The Kilimanjaro tipping guidelines and budget for your climb depends on the duration of your climb, group size, climbing package and tour operator. You might be thinking, Why should I tip when I’m already paying so much to climb Kilimanjaro? While tipping is not mandatory, we strongly recommended tipping so that you can responsibly contribute to a fair total compensation for your crew, especially your porters, who rely on gratuities as a substantial component of their income.
For an average ethical climb, tips can easily amount to US$200 to $500 per climber, depending on your tour operator, package, group size and climb duration.
Let’s assume an average climb with the following tipping guidelines and crew size provided by your tour operator:
- Recommended Kilimanjaro tipping guidelines per crew member per day (USD):
- Lead Guide: $20
- Assistant Guide: $15
- Chef: $15
- Porters: $8
- Number of mountain crew:
- 1 Lead Guide and 1 Assistant Guide for every 4 climbers
- 1 chef for the group
- An average of 4 porters per climber
Based on these assumptions, we calculate the recommended tip depending on the duration of your climb and your group size:
For example, the above table shows the following tipping recommendation:
- For a 7-day group climb with 6-7 climbers, the minimum tipping recommendation is ca. US$ 300 per climber.
- For an 8-day private climb with 2 climbers, the minimum tipping recommendation is ca. US$460 per climber.
- Tipping US$250 or less per climber is only fair to your mountain crew for bigger group climbs of no more than 6 days. As the summit success chance is only around 50% in such short climbs (due to poor acclimatization), such climbs are generally not recommendable.
The recommended tip for your Kilimanjaro climb may be different as it also depends on your climbing package and tour operator:
- Climbing package: The more equipment is included in your package, the more porters will be required to carry it.
- For standard ethical climb (including a sleeping mattress, mess tent, table & chairs, emergency oxygen), there will be at least 3-5 porters per climber.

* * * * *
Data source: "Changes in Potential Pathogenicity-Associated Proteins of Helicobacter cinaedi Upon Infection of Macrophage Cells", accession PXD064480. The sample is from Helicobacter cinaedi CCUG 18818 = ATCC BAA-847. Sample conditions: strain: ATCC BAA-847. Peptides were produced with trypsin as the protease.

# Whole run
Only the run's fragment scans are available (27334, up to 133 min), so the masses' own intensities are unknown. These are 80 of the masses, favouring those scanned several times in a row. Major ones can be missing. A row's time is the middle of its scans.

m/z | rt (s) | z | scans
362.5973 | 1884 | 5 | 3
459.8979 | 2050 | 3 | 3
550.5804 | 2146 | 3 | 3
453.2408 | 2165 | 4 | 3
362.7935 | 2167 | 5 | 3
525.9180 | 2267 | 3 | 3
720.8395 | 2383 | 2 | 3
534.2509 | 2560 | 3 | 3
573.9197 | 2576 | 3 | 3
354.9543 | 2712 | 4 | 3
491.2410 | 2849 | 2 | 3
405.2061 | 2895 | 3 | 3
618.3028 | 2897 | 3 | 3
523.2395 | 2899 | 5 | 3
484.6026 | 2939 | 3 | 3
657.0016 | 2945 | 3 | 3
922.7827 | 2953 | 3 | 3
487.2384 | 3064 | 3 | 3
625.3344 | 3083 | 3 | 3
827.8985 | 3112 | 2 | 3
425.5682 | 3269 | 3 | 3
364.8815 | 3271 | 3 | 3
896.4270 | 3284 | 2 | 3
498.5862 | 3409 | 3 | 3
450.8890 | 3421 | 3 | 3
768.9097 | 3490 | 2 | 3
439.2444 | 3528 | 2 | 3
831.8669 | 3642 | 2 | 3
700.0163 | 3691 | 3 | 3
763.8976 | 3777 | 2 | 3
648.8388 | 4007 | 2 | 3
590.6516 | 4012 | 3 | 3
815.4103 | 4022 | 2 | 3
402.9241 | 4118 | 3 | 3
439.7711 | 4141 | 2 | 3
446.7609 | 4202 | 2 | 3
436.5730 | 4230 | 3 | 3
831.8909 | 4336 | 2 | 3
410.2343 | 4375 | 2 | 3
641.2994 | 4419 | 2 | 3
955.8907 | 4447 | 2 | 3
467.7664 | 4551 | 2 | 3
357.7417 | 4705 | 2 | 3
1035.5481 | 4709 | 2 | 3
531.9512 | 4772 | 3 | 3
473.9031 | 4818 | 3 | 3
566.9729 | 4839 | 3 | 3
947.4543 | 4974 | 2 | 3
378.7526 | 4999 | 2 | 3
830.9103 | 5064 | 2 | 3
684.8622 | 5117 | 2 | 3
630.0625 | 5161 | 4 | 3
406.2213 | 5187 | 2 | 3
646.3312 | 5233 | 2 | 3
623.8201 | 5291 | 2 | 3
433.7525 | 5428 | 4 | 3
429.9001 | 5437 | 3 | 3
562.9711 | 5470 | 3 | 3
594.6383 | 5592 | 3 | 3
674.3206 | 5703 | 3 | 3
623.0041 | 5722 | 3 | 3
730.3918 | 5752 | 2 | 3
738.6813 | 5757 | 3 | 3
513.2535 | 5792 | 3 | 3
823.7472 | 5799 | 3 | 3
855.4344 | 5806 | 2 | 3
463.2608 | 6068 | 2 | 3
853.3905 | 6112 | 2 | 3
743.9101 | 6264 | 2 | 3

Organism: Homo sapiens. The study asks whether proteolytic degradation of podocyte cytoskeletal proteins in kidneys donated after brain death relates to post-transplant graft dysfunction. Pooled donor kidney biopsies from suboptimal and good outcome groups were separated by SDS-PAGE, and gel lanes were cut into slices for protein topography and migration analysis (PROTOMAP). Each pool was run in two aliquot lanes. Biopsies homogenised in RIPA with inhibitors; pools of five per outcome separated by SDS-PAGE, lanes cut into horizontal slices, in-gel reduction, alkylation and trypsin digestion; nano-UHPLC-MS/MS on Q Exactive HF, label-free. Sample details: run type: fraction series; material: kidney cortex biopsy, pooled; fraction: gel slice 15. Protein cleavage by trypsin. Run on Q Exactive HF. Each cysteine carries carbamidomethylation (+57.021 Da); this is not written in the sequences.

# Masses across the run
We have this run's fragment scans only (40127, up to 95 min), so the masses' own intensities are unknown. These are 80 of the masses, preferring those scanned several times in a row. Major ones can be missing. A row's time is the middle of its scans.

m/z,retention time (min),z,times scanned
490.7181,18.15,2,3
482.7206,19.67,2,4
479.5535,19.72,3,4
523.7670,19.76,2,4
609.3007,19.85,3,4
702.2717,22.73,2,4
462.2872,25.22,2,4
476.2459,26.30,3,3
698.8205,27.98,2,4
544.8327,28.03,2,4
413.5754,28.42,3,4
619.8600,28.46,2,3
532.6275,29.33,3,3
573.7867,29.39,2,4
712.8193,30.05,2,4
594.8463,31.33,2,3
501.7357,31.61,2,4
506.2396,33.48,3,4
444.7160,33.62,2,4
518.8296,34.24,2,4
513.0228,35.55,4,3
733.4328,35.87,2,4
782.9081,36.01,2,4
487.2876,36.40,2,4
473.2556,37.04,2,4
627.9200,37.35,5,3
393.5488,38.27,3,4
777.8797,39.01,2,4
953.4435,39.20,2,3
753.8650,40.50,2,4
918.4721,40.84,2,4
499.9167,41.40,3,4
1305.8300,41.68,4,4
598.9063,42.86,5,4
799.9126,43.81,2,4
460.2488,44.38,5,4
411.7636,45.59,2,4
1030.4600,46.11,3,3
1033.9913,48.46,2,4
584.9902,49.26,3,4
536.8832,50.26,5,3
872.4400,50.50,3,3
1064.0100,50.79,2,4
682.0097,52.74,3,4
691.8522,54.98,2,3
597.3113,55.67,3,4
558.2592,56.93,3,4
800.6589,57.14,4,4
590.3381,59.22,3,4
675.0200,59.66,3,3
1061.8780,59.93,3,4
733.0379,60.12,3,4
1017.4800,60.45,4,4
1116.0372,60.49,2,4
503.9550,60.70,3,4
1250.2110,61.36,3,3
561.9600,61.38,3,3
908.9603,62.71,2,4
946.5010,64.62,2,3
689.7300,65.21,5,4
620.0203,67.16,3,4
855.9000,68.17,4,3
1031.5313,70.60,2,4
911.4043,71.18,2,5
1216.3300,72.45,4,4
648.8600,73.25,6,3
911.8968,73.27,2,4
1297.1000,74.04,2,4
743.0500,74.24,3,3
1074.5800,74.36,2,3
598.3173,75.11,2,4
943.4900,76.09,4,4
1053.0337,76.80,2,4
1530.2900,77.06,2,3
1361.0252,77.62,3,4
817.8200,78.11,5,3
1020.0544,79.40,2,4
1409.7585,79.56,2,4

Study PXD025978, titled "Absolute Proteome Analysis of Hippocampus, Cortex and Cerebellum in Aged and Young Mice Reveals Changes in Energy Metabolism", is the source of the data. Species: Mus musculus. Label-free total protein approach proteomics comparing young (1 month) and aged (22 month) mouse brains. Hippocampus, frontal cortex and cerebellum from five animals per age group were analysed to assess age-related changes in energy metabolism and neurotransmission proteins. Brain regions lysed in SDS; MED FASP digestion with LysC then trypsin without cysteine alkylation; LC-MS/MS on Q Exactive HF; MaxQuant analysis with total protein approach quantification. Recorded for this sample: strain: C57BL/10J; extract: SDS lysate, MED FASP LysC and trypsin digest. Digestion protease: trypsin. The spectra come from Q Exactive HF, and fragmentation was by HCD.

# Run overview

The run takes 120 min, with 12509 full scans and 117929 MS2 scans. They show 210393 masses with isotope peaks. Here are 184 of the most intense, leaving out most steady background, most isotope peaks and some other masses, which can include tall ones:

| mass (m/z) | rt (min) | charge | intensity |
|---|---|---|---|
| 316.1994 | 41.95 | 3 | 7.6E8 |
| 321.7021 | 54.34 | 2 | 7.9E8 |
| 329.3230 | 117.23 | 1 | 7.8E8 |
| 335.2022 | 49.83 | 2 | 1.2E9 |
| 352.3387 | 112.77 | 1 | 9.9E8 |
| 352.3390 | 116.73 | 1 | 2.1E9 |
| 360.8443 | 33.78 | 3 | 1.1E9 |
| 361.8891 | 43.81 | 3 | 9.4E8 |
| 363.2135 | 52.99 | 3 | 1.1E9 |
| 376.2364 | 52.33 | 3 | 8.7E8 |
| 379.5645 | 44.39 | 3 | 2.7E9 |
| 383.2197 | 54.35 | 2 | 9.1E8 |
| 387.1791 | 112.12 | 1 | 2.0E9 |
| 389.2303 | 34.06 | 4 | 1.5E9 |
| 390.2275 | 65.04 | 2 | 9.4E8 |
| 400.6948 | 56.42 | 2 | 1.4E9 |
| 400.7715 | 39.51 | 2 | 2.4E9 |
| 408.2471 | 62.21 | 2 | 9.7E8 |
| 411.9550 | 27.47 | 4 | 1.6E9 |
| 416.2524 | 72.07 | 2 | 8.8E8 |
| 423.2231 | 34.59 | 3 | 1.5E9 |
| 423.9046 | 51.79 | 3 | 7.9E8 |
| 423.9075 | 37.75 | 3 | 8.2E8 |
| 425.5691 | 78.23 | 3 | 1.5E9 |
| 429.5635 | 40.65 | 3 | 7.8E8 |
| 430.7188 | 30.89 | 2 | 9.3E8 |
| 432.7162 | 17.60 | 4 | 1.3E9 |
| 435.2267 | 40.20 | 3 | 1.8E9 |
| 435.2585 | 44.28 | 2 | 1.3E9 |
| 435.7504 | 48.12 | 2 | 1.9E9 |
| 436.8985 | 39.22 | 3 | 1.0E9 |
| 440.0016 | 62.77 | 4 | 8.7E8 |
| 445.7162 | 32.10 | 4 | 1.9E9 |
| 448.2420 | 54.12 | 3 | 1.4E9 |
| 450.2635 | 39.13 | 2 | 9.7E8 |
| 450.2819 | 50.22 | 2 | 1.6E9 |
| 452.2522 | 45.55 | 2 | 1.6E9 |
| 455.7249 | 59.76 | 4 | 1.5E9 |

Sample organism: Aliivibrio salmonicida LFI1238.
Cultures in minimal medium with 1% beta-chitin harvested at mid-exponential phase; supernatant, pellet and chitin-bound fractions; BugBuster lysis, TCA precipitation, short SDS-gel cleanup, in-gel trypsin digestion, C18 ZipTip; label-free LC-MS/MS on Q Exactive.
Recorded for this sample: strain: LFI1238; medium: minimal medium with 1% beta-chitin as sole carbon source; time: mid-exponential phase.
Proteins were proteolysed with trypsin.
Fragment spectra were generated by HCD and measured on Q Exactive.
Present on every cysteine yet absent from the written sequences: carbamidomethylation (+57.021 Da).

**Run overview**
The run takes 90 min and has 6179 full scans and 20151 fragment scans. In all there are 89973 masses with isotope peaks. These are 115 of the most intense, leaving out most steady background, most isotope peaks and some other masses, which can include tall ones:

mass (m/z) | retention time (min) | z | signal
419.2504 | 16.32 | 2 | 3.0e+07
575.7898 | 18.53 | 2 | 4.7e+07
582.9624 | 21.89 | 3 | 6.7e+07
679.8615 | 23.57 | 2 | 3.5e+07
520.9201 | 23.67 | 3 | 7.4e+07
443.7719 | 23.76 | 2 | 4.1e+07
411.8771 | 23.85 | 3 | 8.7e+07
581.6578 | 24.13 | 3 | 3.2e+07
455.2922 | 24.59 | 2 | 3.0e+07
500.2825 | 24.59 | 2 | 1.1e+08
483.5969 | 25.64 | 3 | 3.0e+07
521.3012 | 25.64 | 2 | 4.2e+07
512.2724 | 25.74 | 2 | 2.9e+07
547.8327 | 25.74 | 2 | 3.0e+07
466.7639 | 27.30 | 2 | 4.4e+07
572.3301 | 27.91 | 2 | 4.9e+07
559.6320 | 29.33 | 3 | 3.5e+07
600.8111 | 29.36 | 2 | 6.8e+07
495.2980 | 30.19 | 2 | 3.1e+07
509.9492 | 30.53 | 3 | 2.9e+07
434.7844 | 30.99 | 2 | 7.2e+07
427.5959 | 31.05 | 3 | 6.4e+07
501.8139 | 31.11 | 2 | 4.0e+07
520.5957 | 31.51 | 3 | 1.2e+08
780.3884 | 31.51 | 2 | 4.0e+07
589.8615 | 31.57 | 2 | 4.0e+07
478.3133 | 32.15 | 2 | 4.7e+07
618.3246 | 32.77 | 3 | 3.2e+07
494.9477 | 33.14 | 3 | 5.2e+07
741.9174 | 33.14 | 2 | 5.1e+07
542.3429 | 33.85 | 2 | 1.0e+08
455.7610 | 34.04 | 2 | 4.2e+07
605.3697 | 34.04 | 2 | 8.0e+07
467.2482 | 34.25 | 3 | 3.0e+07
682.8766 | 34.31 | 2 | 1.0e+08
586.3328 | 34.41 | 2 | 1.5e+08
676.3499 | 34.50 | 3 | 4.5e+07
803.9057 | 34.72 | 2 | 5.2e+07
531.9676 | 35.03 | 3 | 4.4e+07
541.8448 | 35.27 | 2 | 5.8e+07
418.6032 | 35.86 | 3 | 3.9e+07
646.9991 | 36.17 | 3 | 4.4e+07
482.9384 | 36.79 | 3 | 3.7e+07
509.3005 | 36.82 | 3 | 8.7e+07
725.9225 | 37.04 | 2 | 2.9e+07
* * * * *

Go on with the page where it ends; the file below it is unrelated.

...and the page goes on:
- For luxury climbs with additional camping gear (such as a private portable toilet or hot mountain shower) or safety gear (such as a hyperbaric chamber or stretcher) more porters are required to carry the additional gear.
- Tour Operators: The number of porters on your climb also varies between companies, even for exactly the same package and group size. This is because some companies send more porters onto your climb to carry all supplies from the beginning, while other companies use re-supply porters to bring fresh food half way into your track as well as to save on porterage costs.
- Fair Porter Treatment: Low-budget tour operators tend to pay your porters only a few dollars per day, which means that you should tip at least $10 per porter per day. Tour operators committed to ethical climb practices pay your porters higher wages, which means that your recommended tip is lower. That’s why it’s important to check the specific Kilimanjaro tipping guidelines with your tour operator. However, please be mindful that low-budget operators are unlikely to recommend you to tip fair amounts as they hope to get your business by keeping costs low. Thus, their recommendation is unlikely to provide a reliable basis for comparison with ethical climb prices. When adding fair tips to low-budget offers, the total fair price should be roughly in line with ethical climb offers. Therefore, if you care about fair porter compensation, it is best to book an ethical climb.
To quickly calculate the recommended tip for your own climb as per your tour operator guidelines (tip per crew member per day, total number of crew members), we have developed an easy calculation tool for you: